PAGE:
OK, if you get Testament's Chuck Billy to write the foreword to your book, you'll instantly have my attention, and that's exactly what author Mark Eglinton did for So Let It Be Written: The Biography of Metallica’s James Hetfield. Also behind the books Official Truth, 101 Proof: The Inside Story of Pantera and Confessions of a Heretic: The Sacred and the Profane: Behemoth and Beyond, Eglinton is a Scottish writer who is clearly equipped to tackle such an enigmatic figure as Hetfield.
After Billy's aforementioned foreword, Eglinton starts off So Let It Be Written with a story from his youth in the mid-'80s when he caught Metallica on their Damage, Inc. Tour. From there, the author details the metal icon's complicated upbringing. Some of these aspects of Hetfield's life have been written about before, but believe me when I tell you that Eglinton gets deeper into the details, offering insight into what helped shape both the man and the musician, both good and bad.
In addition to his friends, Eglinton spoke with some of Hetfield's past and present collaboraters, plus a who's who list of metal musicians, including members of Alice in Chains, Pantera, and Megadeth.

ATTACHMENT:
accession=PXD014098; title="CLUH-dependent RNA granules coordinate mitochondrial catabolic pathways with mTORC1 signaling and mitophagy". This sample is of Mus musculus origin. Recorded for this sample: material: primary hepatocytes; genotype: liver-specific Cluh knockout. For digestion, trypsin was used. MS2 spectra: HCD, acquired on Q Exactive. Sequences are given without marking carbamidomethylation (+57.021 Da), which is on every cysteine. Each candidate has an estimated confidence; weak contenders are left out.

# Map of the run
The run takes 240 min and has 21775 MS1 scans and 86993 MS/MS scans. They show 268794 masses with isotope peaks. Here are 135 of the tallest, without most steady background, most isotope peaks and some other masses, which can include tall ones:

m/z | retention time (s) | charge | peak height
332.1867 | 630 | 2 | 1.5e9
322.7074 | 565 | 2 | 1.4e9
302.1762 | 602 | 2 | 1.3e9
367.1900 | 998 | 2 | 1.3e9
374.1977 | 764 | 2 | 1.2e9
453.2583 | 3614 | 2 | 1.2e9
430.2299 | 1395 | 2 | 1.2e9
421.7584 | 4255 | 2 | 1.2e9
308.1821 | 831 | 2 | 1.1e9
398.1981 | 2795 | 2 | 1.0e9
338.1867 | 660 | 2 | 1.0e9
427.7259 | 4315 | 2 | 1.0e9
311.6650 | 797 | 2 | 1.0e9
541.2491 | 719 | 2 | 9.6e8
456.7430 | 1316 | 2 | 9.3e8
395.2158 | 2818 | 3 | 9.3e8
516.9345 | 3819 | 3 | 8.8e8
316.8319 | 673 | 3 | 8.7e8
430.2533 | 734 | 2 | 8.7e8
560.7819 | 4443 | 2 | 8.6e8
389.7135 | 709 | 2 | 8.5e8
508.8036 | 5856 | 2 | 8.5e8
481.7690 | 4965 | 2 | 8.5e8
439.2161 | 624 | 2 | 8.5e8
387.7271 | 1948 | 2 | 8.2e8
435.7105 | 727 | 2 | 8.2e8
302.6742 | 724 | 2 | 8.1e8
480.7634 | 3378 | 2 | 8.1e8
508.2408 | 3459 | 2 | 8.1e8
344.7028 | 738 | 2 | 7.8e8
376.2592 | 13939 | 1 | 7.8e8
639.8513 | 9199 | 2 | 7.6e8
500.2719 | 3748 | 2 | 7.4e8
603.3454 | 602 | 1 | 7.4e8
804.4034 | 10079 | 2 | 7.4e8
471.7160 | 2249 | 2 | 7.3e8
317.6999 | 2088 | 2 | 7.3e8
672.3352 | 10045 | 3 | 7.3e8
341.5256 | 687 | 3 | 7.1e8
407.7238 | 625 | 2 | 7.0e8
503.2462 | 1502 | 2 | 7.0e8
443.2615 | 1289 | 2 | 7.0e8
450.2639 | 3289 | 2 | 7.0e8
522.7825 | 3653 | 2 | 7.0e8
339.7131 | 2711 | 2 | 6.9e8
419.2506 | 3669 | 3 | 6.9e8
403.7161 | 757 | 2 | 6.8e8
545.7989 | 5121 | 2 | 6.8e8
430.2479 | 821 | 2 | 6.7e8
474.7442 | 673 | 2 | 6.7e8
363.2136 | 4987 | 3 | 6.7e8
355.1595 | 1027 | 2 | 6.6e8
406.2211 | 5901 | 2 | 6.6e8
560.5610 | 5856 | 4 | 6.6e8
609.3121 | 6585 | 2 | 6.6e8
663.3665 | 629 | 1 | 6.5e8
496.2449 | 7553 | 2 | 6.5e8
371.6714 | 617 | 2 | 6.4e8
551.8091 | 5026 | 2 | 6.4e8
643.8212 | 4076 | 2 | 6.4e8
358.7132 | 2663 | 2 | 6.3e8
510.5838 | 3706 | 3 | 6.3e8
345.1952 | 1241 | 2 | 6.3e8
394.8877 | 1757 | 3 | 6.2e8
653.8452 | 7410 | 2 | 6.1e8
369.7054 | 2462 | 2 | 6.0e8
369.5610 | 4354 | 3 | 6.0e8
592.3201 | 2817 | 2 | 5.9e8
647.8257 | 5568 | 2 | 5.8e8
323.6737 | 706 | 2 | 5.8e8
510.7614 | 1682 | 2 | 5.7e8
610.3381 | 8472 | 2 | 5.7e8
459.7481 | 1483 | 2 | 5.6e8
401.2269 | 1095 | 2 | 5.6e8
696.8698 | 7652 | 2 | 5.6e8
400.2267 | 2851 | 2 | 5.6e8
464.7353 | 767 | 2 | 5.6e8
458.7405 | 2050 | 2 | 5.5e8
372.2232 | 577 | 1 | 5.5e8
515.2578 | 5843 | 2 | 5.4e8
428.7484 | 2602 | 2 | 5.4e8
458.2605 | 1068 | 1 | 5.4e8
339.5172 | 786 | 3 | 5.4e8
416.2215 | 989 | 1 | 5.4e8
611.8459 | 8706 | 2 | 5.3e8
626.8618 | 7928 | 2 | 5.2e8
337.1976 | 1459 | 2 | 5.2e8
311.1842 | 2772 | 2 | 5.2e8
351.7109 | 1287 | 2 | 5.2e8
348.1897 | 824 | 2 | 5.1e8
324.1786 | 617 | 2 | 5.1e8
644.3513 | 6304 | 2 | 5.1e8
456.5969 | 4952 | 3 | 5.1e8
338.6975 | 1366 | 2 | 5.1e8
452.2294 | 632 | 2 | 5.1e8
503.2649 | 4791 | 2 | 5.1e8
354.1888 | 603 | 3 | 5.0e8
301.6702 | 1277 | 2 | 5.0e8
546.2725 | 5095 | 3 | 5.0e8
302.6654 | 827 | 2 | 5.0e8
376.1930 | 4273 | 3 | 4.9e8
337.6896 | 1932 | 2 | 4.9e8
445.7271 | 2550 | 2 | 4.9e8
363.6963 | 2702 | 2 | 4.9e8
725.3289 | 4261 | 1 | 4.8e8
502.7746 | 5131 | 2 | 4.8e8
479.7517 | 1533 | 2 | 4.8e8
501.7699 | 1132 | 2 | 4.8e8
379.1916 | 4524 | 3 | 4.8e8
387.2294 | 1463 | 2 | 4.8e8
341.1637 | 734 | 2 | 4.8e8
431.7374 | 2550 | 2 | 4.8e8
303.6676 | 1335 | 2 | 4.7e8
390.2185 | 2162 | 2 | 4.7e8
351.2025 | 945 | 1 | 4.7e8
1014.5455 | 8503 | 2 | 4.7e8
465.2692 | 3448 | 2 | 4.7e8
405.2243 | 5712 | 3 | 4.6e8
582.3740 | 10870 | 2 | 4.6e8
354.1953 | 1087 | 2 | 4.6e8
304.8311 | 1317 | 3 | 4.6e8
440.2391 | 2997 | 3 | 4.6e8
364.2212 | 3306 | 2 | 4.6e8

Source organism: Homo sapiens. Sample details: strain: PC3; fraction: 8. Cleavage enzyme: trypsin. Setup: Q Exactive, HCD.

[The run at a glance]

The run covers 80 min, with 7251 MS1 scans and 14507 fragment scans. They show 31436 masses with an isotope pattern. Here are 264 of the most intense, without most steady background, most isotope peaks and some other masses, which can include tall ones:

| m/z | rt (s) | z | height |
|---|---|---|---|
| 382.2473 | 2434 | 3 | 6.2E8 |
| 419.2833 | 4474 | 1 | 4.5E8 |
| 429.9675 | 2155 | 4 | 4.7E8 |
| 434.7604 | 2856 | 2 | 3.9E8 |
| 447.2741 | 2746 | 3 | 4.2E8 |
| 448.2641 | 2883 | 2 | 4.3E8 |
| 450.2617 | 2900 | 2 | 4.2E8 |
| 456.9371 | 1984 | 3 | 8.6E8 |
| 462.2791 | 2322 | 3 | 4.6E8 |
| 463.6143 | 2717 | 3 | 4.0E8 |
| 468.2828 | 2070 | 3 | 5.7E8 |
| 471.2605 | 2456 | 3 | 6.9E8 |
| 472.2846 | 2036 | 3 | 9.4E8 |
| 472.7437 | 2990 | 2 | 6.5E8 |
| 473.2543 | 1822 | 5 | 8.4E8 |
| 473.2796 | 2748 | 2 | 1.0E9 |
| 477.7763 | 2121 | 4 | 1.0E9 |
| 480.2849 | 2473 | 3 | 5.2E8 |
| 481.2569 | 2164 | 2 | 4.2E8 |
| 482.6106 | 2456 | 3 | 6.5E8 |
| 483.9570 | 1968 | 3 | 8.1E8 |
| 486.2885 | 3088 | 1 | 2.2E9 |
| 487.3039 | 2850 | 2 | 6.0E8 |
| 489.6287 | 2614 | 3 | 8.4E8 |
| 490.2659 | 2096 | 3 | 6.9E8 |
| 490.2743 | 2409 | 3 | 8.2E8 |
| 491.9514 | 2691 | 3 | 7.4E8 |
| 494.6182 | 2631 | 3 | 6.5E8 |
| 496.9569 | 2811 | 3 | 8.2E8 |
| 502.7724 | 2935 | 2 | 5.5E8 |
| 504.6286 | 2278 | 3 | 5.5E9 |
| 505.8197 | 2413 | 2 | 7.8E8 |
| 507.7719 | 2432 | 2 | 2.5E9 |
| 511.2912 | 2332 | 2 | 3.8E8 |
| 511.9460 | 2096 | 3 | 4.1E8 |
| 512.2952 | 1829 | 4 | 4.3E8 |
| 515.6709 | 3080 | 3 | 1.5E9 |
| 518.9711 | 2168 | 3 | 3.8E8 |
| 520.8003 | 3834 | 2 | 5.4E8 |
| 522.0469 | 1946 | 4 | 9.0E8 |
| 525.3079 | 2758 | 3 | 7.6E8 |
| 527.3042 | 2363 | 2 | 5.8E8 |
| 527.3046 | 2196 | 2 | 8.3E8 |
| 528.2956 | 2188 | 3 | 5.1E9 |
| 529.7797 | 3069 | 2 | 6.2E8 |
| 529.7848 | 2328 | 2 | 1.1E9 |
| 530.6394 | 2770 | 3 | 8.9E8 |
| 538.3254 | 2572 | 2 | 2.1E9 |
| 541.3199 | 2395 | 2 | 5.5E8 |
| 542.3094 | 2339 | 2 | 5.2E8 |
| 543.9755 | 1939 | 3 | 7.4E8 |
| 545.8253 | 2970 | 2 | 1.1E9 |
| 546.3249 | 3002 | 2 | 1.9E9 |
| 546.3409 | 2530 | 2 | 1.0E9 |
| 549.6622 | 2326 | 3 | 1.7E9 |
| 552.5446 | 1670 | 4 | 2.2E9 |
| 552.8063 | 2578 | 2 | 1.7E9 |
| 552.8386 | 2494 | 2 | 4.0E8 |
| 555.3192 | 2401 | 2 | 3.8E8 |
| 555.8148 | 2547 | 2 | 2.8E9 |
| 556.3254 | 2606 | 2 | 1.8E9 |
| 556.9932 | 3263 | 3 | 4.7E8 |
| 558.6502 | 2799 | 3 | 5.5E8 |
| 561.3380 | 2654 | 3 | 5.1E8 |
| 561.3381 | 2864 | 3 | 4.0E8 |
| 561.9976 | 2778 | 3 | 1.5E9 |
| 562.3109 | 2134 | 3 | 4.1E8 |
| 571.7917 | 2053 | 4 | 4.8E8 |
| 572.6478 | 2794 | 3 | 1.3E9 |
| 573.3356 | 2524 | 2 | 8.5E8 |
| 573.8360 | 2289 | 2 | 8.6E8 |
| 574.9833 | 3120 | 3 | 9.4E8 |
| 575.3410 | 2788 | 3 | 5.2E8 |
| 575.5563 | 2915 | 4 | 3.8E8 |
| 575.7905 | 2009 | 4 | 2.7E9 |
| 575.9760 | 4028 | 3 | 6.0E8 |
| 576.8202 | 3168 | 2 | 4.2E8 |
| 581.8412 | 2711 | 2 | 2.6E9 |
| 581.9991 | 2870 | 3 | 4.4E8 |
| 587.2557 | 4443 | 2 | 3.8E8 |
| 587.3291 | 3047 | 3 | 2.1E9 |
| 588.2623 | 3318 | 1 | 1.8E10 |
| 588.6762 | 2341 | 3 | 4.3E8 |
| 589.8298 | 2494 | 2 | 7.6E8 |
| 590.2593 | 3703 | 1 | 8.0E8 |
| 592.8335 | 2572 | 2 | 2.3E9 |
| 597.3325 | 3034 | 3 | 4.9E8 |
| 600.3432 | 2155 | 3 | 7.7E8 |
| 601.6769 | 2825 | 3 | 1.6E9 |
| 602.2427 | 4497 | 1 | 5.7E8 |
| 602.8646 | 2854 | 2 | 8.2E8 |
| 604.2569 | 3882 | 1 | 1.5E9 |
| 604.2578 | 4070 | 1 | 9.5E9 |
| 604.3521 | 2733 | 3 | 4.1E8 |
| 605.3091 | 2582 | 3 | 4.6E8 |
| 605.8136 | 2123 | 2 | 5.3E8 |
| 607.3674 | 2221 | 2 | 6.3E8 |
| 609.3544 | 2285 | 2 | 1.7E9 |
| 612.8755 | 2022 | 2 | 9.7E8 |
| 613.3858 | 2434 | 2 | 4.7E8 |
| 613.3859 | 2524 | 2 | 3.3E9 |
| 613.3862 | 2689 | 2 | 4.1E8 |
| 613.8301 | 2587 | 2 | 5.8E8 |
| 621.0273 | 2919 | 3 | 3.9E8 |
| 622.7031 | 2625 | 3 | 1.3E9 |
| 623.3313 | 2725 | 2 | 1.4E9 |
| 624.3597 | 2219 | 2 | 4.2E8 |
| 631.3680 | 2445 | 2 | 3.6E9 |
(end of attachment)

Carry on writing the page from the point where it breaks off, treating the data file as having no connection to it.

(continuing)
From my standpoint, it always seemed as though a large part of Metallica's rise from garage to stadiums—from a behind-the-scenes context—was driven by Lars Ulrich's unyielding will to succeed. After reading So Let It Be Written, my thoughts on that perception have changed. While Ulrich was clearly the more ambitious of the two young musicians, Hetfield also had a burning desire to "make it." Oh, speaking of those early Metallica years, Eglinton will also have you entering the name "Hugh Tanner" into Google after reading the early part of the book, but I won't spoil that now.
Ultimately, Eglinton presents a fair portrait of an often misunderstood soul who despite all the odds, has gone on to become one of the most important musicians of his day.